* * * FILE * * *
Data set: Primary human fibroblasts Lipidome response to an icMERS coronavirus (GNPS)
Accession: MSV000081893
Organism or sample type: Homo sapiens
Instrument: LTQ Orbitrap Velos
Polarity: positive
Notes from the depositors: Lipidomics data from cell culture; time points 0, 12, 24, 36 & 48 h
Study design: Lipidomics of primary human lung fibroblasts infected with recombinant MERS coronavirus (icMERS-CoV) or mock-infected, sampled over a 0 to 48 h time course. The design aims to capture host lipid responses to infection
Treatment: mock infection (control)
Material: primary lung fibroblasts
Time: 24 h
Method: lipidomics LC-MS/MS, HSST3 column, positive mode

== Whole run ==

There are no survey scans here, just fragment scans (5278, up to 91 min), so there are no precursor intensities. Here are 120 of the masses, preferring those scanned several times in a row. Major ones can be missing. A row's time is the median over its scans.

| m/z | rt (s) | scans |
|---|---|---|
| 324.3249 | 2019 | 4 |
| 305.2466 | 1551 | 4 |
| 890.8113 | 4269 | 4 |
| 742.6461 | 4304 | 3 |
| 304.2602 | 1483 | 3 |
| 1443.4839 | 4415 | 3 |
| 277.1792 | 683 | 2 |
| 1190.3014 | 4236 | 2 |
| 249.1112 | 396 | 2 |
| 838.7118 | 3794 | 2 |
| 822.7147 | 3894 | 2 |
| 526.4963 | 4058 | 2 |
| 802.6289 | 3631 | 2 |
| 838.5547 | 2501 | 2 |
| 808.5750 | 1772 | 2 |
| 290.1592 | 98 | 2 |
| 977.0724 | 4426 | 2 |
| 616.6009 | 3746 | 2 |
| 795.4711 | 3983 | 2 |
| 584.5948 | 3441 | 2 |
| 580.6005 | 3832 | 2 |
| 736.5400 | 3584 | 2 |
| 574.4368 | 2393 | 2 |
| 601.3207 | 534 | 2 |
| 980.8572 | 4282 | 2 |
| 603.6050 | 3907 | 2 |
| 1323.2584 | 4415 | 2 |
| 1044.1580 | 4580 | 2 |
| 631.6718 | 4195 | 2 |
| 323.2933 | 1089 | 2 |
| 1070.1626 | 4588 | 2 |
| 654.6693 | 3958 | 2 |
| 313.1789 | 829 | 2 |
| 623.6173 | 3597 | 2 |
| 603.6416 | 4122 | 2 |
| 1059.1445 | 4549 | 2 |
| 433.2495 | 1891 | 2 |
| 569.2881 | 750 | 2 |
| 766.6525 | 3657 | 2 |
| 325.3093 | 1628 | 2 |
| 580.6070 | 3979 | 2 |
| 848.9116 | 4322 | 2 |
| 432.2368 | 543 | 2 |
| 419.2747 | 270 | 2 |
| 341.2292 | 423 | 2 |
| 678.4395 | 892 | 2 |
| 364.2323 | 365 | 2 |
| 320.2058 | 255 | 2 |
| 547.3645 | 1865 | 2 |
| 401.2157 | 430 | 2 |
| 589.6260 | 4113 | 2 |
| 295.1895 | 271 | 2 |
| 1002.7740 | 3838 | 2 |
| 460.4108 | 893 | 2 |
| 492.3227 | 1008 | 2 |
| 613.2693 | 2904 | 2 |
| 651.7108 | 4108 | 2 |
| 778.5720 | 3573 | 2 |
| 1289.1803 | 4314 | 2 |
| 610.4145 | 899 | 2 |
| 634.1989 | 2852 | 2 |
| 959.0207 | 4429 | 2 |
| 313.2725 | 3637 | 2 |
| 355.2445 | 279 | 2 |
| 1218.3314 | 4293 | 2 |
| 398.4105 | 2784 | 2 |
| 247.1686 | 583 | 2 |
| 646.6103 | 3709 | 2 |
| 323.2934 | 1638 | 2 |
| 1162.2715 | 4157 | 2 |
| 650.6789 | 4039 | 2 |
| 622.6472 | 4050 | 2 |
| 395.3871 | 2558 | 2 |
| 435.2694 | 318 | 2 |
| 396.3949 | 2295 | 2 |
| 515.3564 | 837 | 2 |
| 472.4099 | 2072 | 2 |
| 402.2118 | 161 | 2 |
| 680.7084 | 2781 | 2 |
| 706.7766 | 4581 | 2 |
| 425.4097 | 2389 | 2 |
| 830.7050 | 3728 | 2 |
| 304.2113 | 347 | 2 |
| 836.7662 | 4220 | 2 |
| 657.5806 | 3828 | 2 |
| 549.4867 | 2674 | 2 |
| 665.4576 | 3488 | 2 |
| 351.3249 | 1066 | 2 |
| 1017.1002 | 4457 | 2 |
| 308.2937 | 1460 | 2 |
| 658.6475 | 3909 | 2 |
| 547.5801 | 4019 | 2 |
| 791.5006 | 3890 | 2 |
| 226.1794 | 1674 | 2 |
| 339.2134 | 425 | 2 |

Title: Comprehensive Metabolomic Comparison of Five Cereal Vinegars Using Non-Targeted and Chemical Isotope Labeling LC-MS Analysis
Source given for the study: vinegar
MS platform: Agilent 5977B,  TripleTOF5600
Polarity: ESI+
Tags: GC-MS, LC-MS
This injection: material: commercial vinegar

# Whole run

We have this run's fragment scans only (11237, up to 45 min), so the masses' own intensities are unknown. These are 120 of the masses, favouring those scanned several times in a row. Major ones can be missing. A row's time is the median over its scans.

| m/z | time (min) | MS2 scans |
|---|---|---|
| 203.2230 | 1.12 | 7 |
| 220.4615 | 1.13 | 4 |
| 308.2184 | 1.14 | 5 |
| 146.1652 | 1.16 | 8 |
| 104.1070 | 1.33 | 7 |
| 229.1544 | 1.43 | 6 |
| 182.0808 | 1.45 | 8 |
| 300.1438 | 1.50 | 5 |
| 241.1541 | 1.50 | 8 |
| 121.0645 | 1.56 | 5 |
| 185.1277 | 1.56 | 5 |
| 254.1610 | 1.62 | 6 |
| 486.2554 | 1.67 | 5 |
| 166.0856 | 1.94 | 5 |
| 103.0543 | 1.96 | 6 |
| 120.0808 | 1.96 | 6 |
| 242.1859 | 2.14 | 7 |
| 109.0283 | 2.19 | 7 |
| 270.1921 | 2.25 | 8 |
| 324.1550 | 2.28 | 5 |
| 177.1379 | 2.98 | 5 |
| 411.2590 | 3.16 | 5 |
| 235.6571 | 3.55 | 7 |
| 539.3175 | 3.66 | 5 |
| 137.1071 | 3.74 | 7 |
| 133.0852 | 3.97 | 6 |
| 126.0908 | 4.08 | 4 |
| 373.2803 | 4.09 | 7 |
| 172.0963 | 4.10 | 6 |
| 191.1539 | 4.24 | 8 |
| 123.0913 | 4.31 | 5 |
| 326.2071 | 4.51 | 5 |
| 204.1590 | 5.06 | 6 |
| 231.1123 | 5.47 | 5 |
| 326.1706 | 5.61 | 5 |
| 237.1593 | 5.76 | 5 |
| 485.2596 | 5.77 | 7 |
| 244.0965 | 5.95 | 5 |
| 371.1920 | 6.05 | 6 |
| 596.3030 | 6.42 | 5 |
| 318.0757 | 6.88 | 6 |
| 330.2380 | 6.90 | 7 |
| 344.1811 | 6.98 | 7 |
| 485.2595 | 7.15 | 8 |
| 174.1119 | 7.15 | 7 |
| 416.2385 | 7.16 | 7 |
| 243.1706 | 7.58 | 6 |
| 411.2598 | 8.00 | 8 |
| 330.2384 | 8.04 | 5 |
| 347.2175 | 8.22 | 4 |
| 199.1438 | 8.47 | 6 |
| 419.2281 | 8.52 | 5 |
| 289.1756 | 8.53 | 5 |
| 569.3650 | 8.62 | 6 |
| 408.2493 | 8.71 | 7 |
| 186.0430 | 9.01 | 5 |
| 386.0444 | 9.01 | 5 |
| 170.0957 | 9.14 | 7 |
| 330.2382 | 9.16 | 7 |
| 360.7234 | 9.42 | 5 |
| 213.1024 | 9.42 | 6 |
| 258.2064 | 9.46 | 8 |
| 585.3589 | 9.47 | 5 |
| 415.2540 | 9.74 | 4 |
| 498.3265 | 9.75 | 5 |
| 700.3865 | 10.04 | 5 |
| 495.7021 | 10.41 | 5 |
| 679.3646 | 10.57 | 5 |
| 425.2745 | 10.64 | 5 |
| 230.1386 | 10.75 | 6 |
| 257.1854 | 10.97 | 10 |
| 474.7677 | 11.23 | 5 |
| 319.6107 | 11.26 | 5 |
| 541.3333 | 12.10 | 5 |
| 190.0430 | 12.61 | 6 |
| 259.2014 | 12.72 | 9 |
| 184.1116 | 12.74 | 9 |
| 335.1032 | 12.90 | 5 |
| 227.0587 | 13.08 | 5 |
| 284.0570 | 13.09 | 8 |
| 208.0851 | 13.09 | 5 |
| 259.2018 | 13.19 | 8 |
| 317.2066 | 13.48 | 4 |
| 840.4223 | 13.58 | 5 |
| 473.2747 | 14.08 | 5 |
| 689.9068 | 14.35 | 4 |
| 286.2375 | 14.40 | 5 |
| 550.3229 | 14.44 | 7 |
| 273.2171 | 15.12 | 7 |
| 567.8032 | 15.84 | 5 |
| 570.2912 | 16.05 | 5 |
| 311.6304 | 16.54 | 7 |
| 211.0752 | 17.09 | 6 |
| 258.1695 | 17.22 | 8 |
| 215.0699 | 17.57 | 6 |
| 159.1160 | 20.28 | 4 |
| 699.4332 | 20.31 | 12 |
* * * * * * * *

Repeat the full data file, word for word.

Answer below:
Data set: Primary human fibroblasts Lipidome response to an icMERS coronavirus (GNPS)
Accession: MSV000081893
Organism or sample type: Homo sapiens
Instrument: LTQ Orbitrap Velos
Polarity: positive
Notes from the depositors: Lipidomics data from cell culture; time points 0, 12, 24, 36 & 48 h
Study design: Lipidomics of primary human lung fibroblasts infected with recombinant MERS coronavirus (icMERS-CoV) or mock-infected, sampled over a 0 to 48 h time course. The design aims to capture host lipid responses to infection
Treatment: mock infection (control)
Material: primary lung fibroblasts
Time: 24 h
Method: lipidomics LC-MS/MS, HSST3 column, positive mode

== Whole run ==

There are no survey scans here, just fragment scans (5278, up to 91 min), so there are no precursor intensities. Here are 120 of the masses, preferring those scanned several times in a row. Major ones can be missing. A row's time is the median over its scans.

| m/z | rt (s) | scans |
|---|---|---|
| 324.3249 | 2019 | 4 |
| 305.2466 | 1551 | 4 |
| 890.8113 | 4269 | 4 |
| 742.6461 | 4304 | 3 |
| 304.2602 | 1483 | 3 |
| 1443.4839 | 4415 | 3 |
| 277.1792 | 683 | 2 |
| 1190.3014 | 4236 | 2 |
| 249.1112 | 396 | 2 |
| 838.7118 | 3794 | 2 |
| 822.7147 | 3894 | 2 |
| 526.4963 | 4058 | 2 |
| 802.6289 | 3631 | 2 |
| 838.5547 | 2501 | 2 |
| 808.5750 | 1772 | 2 |
| 290.1592 | 98 | 2 |
| 977.0724 | 4426 | 2 |
| 616.6009 | 3746 | 2 |
| 795.4711 | 3983 | 2 |
| 584.5948 | 3441 | 2 |
| 580.6005 | 3832 | 2 |
| 736.5400 | 3584 | 2 |
| 574.4368 | 2393 | 2 |
| 601.3207 | 534 | 2 |
| 980.8572 | 4282 | 2 |
| 603.6050 | 3907 | 2 |
| 1323.2584 | 4415 | 2 |
| 1044.1580 | 4580 | 2 |
| 631.6718 | 4195 | 2 |
| 323.2933 | 1089 | 2 |
| 1070.1626 | 4588 | 2 |
| 654.6693 | 3958 | 2 |
| 313.1789 | 829 | 2 |
| 623.6173 | 3597 | 2 |
| 603.6416 | 4122 | 2 |
| 1059.1445 | 4549 | 2 |
| 433.2495 | 1891 | 2 |
| 569.2881 | 750 | 2 |
| 766.6525 | 3657 | 2 |
| 325.3093 | 1628 | 2 |
| 580.6070 | 3979 | 2 |
| 848.9116 | 4322 | 2 |
| 432.2368 | 543 | 2 |
| 419.2747 | 270 | 2 |
| 341.2292 | 423 | 2 |
| 678.4395 | 892 | 2 |
| 364.2323 | 365 | 2 |
| 320.2058 | 255 | 2 |
| 547.3645 | 1865 | 2 |
| 401.2157 | 430 | 2 |
| 589.6260 | 4113 | 2 |
| 295.1895 | 271 | 2 |
| 1002.7740 | 3838 | 2 |
| 460.4108 | 893 | 2 |
| 492.3227 | 1008 | 2 |
| 613.2693 | 2904 | 2 |
| 651.7108 | 4108 | 2 |
| 778.5720 | 3573 | 2 |
| 1289.1803 | 4314 | 2 |
| 610.4145 | 899 | 2 |
| 634.1989 | 2852 | 2 |
| 959.0207 | 4429 | 2 |
| 313.2725 | 3637 | 2 |
| 355.2445 | 279 | 2 |
| 1218.3314 | 4293 | 2 |
| 398.4105 | 2784 | 2 |
| 247.1686 | 583 | 2 |
| 646.6103 | 3709 | 2 |
| 323.2934 | 1638 | 2 |
| 1162.2715 | 4157 | 2 |
| 650.6789 | 4039 | 2 |
| 622.6472 | 4050 | 2 |
| 395.3871 | 2558 | 2 |
| 435.2694 | 318 | 2 |
| 396.3949 | 2295 | 2 |
| 515.3564 | 837 | 2 |
| 472.4099 | 2072 | 2 |
| 402.2118 | 161 | 2 |
| 680.7084 | 2781 | 2 |
| 706.7766 | 4581 | 2 |
| 425.4097 | 2389 | 2 |
| 830.7050 | 3728 | 2 |
| 304.2113 | 347 | 2 |
| 836.7662 | 4220 | 2 |
| 657.5806 | 3828 | 2 |
| 549.4867 | 2674 | 2 |
| 665.4576 | 3488 | 2 |
| 351.3249 | 1066 | 2 |
| 1017.1002 | 4457 | 2 |
| 308.2937 | 1460 | 2 |
| 658.6475 | 3909 | 2 |
| 547.5801 | 4019 | 2 |
| 791.5006 | 3890 | 2 |
| 226.1794 | 1674 | 2 |
| 339.2134 | 425 | 2 |

Title: Comprehensive Metabolomic Comparison of Five Cereal Vinegars Using Non-Targeted and Chemical Isotope Labeling LC-MS Analysis
Source given for the study: vinegar
MS platform: Agilent 5977B,  TripleTOF5600
Polarity: ESI+
Tags: GC-MS, LC-MS
This injection: material: commercial vinegar

# Whole run

We have this run's fragment scans only (11237, up to 45 min), so the masses' own intensities are unknown. These are 120 of the masses, favouring those scanned several times in a row. Major ones can be missing. A row's time is the median over its scans.

| m/z | time (min) | MS2 scans |
|---|---|---|
| 203.2230 | 1.12 | 7 |
| 220.4615 | 1.13 | 4 |
| 308.2184 | 1.14 | 5 |
| 146.1652 | 1.16 | 8 |
| 104.1070 | 1.33 | 7 |
| 229.1544 | 1.43 | 6 |
| 182.0808 | 1.45 | 8 |
| 300.1438 | 1.50 | 5 |
| 241.1541 | 1.50 | 8 |
| 121.0645 | 1.56 | 5 |
| 185.1277 | 1.56 | 5 |
| 254.1610 | 1.62 | 6 |
| 486.2554 | 1.67 | 5 |
| 166.0856 | 1.94 | 5 |
| 103.0543 | 1.96 | 6 |
| 120.0808 | 1.96 | 6 |
| 242.1859 | 2.14 | 7 |
| 109.0283 | 2.19 | 7 |
| 270.1921 | 2.25 | 8 |
| 324.1550 | 2.28 | 5 |
| 177.1379 | 2.98 | 5 |
| 411.2590 | 3.16 | 5 |
| 235.6571 | 3.55 | 7 |
| 539.3175 | 3.66 | 5 |
| 137.1071 | 3.74 | 7 |
| 133.0852 | 3.97 | 6 |
| 126.0908 | 4.08 | 4 |
| 373.2803 | 4.09 | 7 |
| 172.0963 | 4.10 | 6 |
| 191.1539 | 4.24 | 8 |
| 123.0913 | 4.31 | 5 |
| 326.2071 | 4.51 | 5 |
| 204.1590 | 5.06 | 6 |
| 231.1123 | 5.47 | 5 |
| 326.1706 | 5.61 | 5 |
| 237.1593 | 5.76 | 5 |
| 485.2596 | 5.77 | 7 |
| 244.0965 | 5.95 | 5 |
| 371.1920 | 6.05 | 6 |
| 596.3030 | 6.42 | 5 |
| 318.0757 | 6.88 | 6 |
| 330.2380 | 6.90 | 7 |
| 344.1811 | 6.98 | 7 |
| 485.2595 | 7.15 | 8 |
| 174.1119 | 7.15 | 7 |
| 416.2385 | 7.16 | 7 |
| 243.1706 | 7.58 | 6 |
| 411.2598 | 8.00 | 8 |
| 330.2384 | 8.04 | 5 |
| 347.2175 | 8.22 | 4 |
| 199.1438 | 8.47 | 6 |
| 419.2281 | 8.52 | 5 |
| 289.1756 | 8.53 | 5 |
| 569.3650 | 8.62 | 6 |
| 408.2493 | 8.71 | 7 |
| 186.0430 | 9.01 | 5 |
| 386.0444 | 9.01 | 5 |
| 170.0957 | 9.14 | 7 |
| 330.2382 | 9.16 | 7 |
| 360.7234 | 9.42 | 5 |
| 213.1024 | 9.42 | 6 |
| 258.2064 | 9.46 | 8 |
| 585.3589 | 9.47 | 5 |
| 415.2540 | 9.74 | 4 |
| 498.3265 | 9.75 | 5 |
| 700.3865 | 10.04 | 5 |
| 495.7021 | 10.41 | 5 |
| 679.3646 | 10.57 | 5 |
| 425.2745 | 10.64 | 5 |
| 230.1386 | 10.75 | 6 |
| 257.1854 | 10.97 | 10 |
| 474.7677 | 11.23 | 5 |
| 319.6107 | 11.26 | 5 |
| 541.3333 | 12.10 | 5 |
| 190.0430 | 12.61 | 6 |
| 259.2014 | 12.72 | 9 |
| 184.1116 | 12.74 | 9 |
| 335.1032 | 12.90 | 5 |
| 227.0587 | 13.08 | 5 |
| 284.0570 | 13.09 | 8 |
| 208.0851 | 13.09 | 5 |
| 259.2018 | 13.19 | 8 |
| 317.2066 | 13.48 | 4 |
| 840.4223 | 13.58 | 5 |
| 473.2747 | 14.08 | 5 |
| 689.9068 | 14.35 | 4 |
| 286.2375 | 14.40 | 5 |
| 550.3229 | 14.44 | 7 |
| 273.2171 | 15.12 | 7 |
| 567.8032 | 15.84 | 5 |
| 570.2912 | 16.05 | 5 |
| 311.6304 | 16.54 | 7 |
| 211.0752 | 17.09 | 6 |
| 258.1695 | 17.22 | 8 |
| 215.0699 | 17.57 | 6 |
| 159.1160 | 20.28 | 4 |
| 699.4332 | 20.31 | 12 |